Terrazzo is a distinctive, composite building material that comes in various colours, often used in flooring. Terrazzo in pink hue seems to have been particularly popular in postmodern architecture of the 1980s and 90s. It dominates the upper reaches of Harris Street in Ultimo, comprising most of the street front on the eastern side of the block between Ultimo Road and George Street.

The buildings responsible for this onslaught are Ancher Mortlock and Woolley’s ABC building (1989) and Philips Cox’s Peter Johnson Building (PJB). Both these structures have a monolithic, yet playful, jumping castle-like appearance, similar to Terry Farrell’s much maligned SIS building on the Thames (1989-92).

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The ABC building in particular features massing that might be compared to the UTS tower building nearby, only instead of grey, roughcast cement, the smooth, pink terrazzo evokes the floor of an art deco hotel in Miami. The combination of deep window recesses on the upper levels and the lack of textural detail in the surface of the terrazzo make it seem as though the building is swollen, like the evenly stung skin of a giant pink hippo.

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Both ABC and PJB have thick barrier-like facades that thrust out into the street, creating a shadowy arcade frequented by university students and journalists hurrying to stimulant and restoration centres nearby also know as cafes.

The abundance of thick building materials is largely due to the heavy traffic on Harris Street, which is known as one of Sydney’s most polluted areas. The combination of the assertive facades, lack of sunlight and constant traffic make the area a particularly hostile for foot travellers.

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Anyone wandering the area hungry for more terrazzo will be revived by the sight of The Prince Centre in Haymarket, which emerges after a short walk along Ultimo Road, eastwards towards the CBD. The glazed internal stairwells, made from marble (a nice touch), and wraparound balconies on one side are perhaps the most notable features of the building, in addition to the Chinese Noodle House that has attracted a cult following over the last couple of decades.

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The Prince Centre is more glossy and translucent than the comparably matte terrazzo, bulky walls and dark glazing of the ABC building and the vaguely vernacular PJB, with its shed-like, corrugated awnings. It looks very slippery and is not a building I’d like to try and abseil down when raining. If, however, I was hot with a fever or hungover on a summer day, I would like to press my face against its cool, slick surface and wait for relief. Reference points that make sense of its aesthetic are airports, bathrooms and chemists, rather than the grander, monumental buildings suggested by ABC and PJB.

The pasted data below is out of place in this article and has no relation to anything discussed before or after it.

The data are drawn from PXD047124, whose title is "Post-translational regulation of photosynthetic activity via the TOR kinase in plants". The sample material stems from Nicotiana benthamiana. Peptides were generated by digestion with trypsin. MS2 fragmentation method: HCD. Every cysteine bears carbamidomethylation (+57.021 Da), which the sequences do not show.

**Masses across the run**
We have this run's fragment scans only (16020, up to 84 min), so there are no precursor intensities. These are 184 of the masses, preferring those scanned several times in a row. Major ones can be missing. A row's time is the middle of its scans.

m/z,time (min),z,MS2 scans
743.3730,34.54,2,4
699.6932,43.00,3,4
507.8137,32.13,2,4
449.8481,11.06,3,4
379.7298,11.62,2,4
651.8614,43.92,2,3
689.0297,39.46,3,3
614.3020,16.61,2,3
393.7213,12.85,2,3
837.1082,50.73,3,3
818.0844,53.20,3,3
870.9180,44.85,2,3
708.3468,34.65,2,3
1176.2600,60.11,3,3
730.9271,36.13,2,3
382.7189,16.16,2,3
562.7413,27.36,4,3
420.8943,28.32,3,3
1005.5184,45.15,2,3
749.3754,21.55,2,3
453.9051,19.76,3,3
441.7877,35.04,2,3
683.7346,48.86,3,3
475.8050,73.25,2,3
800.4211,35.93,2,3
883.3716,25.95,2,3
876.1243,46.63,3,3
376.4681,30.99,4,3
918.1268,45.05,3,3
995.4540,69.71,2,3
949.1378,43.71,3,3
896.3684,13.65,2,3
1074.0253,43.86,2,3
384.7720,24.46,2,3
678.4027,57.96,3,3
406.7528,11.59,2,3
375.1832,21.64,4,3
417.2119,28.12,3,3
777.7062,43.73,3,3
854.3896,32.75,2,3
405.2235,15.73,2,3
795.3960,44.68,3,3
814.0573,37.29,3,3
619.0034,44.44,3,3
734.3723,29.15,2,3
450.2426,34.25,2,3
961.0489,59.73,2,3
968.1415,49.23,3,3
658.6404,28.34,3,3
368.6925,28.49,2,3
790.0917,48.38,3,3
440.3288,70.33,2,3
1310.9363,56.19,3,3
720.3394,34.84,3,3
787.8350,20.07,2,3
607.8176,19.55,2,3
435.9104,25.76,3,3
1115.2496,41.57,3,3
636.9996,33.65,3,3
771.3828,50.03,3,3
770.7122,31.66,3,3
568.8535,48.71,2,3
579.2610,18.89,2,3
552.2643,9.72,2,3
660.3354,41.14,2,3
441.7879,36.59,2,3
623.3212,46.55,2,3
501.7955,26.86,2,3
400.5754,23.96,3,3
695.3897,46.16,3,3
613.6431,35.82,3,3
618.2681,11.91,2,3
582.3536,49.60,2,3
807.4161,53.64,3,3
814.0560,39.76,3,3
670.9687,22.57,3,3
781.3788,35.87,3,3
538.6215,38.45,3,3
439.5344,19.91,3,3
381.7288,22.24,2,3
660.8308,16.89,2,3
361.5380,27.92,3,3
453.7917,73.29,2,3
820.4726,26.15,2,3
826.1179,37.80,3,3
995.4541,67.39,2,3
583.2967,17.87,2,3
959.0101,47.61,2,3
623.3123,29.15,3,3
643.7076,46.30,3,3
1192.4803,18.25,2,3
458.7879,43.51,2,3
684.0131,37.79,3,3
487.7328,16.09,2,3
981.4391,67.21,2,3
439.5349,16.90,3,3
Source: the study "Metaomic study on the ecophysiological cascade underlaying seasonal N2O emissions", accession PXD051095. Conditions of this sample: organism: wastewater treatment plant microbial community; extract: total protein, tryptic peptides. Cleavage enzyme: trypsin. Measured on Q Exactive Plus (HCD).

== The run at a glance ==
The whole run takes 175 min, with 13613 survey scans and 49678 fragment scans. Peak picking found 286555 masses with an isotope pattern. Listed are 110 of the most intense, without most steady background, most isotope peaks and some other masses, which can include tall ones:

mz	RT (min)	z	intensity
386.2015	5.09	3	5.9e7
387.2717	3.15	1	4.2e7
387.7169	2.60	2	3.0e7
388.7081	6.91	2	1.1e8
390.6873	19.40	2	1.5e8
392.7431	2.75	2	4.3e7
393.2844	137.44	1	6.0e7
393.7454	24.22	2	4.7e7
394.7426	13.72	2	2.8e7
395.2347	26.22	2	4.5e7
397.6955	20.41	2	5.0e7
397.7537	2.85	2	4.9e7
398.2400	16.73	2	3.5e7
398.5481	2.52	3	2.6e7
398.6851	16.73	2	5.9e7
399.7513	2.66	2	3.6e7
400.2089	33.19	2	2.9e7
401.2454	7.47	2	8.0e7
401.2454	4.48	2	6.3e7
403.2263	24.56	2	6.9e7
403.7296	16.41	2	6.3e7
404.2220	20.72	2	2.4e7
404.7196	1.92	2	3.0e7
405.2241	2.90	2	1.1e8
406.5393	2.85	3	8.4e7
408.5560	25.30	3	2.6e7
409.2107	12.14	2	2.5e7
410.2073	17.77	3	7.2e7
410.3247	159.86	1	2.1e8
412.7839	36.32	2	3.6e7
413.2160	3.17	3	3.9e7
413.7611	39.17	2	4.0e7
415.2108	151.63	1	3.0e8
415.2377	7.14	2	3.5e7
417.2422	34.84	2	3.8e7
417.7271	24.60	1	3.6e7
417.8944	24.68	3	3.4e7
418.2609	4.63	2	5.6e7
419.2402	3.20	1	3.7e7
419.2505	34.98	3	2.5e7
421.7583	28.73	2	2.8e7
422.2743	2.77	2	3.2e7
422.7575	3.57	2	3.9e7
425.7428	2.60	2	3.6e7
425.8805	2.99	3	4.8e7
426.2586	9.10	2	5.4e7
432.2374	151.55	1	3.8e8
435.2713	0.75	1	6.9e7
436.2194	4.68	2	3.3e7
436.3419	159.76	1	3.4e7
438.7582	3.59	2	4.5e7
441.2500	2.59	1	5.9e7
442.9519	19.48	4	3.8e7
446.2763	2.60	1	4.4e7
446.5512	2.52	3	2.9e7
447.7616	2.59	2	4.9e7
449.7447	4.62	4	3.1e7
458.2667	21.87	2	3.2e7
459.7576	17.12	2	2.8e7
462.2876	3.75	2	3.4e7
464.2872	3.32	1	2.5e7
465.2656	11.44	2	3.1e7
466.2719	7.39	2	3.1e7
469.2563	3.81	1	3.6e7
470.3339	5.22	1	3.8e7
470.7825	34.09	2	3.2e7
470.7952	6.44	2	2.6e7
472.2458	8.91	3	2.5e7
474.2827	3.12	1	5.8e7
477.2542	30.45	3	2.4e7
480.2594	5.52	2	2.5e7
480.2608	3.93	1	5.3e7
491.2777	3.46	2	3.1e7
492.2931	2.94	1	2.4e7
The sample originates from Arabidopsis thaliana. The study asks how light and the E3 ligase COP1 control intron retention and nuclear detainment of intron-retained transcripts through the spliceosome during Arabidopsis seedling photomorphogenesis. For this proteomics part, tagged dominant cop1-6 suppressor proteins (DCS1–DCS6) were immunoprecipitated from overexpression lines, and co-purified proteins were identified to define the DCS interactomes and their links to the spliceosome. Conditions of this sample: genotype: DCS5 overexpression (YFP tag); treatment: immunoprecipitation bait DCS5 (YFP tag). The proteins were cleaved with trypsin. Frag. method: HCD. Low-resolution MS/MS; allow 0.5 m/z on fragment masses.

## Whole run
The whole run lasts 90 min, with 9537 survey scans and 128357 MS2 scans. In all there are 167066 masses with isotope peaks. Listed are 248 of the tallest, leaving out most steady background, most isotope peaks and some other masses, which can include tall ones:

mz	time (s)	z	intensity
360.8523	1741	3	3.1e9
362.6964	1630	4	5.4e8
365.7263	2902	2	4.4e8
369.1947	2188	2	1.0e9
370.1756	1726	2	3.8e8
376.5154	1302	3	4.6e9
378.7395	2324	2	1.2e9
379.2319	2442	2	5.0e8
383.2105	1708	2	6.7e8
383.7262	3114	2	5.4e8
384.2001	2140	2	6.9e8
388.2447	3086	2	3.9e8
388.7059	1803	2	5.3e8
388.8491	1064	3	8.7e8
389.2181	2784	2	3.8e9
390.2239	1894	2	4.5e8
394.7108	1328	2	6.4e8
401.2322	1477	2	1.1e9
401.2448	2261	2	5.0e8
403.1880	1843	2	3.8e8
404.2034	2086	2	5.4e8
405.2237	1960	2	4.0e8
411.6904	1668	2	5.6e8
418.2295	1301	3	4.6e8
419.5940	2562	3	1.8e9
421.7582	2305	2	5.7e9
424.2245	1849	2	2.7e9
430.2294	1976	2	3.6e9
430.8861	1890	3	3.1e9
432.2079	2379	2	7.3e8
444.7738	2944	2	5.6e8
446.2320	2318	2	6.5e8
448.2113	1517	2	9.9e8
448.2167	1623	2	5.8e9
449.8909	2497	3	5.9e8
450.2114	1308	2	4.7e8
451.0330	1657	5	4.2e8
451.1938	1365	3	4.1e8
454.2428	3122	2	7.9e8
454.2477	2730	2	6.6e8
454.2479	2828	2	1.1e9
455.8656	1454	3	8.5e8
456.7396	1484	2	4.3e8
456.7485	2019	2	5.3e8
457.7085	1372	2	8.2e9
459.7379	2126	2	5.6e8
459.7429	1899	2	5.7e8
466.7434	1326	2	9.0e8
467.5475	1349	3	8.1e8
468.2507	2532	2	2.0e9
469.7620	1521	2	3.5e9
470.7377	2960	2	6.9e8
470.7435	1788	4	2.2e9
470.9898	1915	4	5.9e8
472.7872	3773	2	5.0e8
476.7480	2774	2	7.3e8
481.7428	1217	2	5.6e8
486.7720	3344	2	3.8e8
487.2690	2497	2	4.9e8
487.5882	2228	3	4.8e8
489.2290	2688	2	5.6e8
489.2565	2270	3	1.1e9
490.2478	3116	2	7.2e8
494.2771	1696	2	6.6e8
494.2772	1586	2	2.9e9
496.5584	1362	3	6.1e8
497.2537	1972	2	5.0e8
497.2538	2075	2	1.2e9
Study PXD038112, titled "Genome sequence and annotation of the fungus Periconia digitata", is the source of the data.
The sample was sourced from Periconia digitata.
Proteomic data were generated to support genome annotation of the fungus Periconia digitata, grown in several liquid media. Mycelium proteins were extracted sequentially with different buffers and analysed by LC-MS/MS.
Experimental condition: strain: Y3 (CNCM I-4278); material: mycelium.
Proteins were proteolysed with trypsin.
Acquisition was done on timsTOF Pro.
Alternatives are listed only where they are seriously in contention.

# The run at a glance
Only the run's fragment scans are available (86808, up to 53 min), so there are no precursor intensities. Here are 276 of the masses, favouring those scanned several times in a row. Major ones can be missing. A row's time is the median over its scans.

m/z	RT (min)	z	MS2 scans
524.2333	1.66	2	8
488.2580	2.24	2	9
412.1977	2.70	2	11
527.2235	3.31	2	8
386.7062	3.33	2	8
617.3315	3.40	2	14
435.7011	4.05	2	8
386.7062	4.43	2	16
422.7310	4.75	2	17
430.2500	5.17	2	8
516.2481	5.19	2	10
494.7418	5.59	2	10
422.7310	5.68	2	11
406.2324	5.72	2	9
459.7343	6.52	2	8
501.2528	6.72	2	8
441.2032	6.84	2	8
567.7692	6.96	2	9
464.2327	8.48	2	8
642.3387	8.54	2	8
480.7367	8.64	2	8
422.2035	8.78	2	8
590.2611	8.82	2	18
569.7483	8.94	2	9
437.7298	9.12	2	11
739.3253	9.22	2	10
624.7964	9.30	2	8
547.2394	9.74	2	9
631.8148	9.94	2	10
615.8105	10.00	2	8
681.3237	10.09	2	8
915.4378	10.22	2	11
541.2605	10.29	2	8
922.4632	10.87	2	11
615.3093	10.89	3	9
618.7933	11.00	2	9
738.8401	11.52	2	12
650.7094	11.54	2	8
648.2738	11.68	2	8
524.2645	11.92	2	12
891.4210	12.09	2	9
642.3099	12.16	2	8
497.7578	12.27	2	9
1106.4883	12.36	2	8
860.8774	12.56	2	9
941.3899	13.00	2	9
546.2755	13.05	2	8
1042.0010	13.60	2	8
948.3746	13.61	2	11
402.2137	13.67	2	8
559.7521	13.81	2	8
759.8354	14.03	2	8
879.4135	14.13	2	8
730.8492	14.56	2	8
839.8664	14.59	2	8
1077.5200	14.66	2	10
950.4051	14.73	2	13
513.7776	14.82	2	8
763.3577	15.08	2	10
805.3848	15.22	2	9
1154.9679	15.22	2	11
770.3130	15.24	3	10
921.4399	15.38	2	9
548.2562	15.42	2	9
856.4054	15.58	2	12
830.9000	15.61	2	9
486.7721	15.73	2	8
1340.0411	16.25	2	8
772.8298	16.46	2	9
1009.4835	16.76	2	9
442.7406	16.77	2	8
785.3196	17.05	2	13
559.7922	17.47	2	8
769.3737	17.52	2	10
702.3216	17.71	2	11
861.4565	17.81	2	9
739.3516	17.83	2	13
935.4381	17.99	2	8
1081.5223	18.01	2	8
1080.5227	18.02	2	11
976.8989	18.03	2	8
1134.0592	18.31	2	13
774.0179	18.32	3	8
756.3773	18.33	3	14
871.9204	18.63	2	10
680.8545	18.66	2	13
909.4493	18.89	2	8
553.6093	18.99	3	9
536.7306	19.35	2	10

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While these buildings are worthy spectacles for lovers of terrazzo, the crowning glory of the area can be found on the other side of Central Station. The Centennial Plaza office complex at 260 Elizabeth Street is a configuration of three office towers and a series of peculiar stairways and gardens that are little bit like a half-arsed architectural realisation of an M. C. Escher or Giovanni Piranesi. This elevated pedestrian zone is likely to disappoint anyone expecting something like network of raised walkways around the Barbican Centre in London. However, if all you’re after is a handy shortcut between Albion Street and Elizabeth, the complex will meet your needs.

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The overwhelming impression is of gigantic, mirrored eyewear and a Los Angeles sunset, or an obscure, gigantic bathroom device, not unlike the new towers at Barangaroo. Thankfully there’s no trace of the Tooths Standard Brewery that occupied the site from 1875 to 1980, unlike the twee efforts made at nearby Central Park to retain some of the Carlton and United Brewery. The complete absence of the previous structure allows an uninhibited view of the places where businesses can go to “uncover their potential.”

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An unfortunate concession to history: the old brewery depicted on a banner

The Terrazzo Project (2011) is an initiative set up by Lausanne based industrial designers Stéphane Halmaï-Voisard and Philippe-Albert Lefebvre, which hints at the possibilities the material offers beyond the generic salmon pinks. The high level of flair evident in projects such as this might be the seeds of a future where this often maligned material is more widely revered. If cement and besser blocks are currently migrating from the fringe to the mainstream as markers of cool, then perhaps terrazzo and glass bricks are where it’s at in the years to come?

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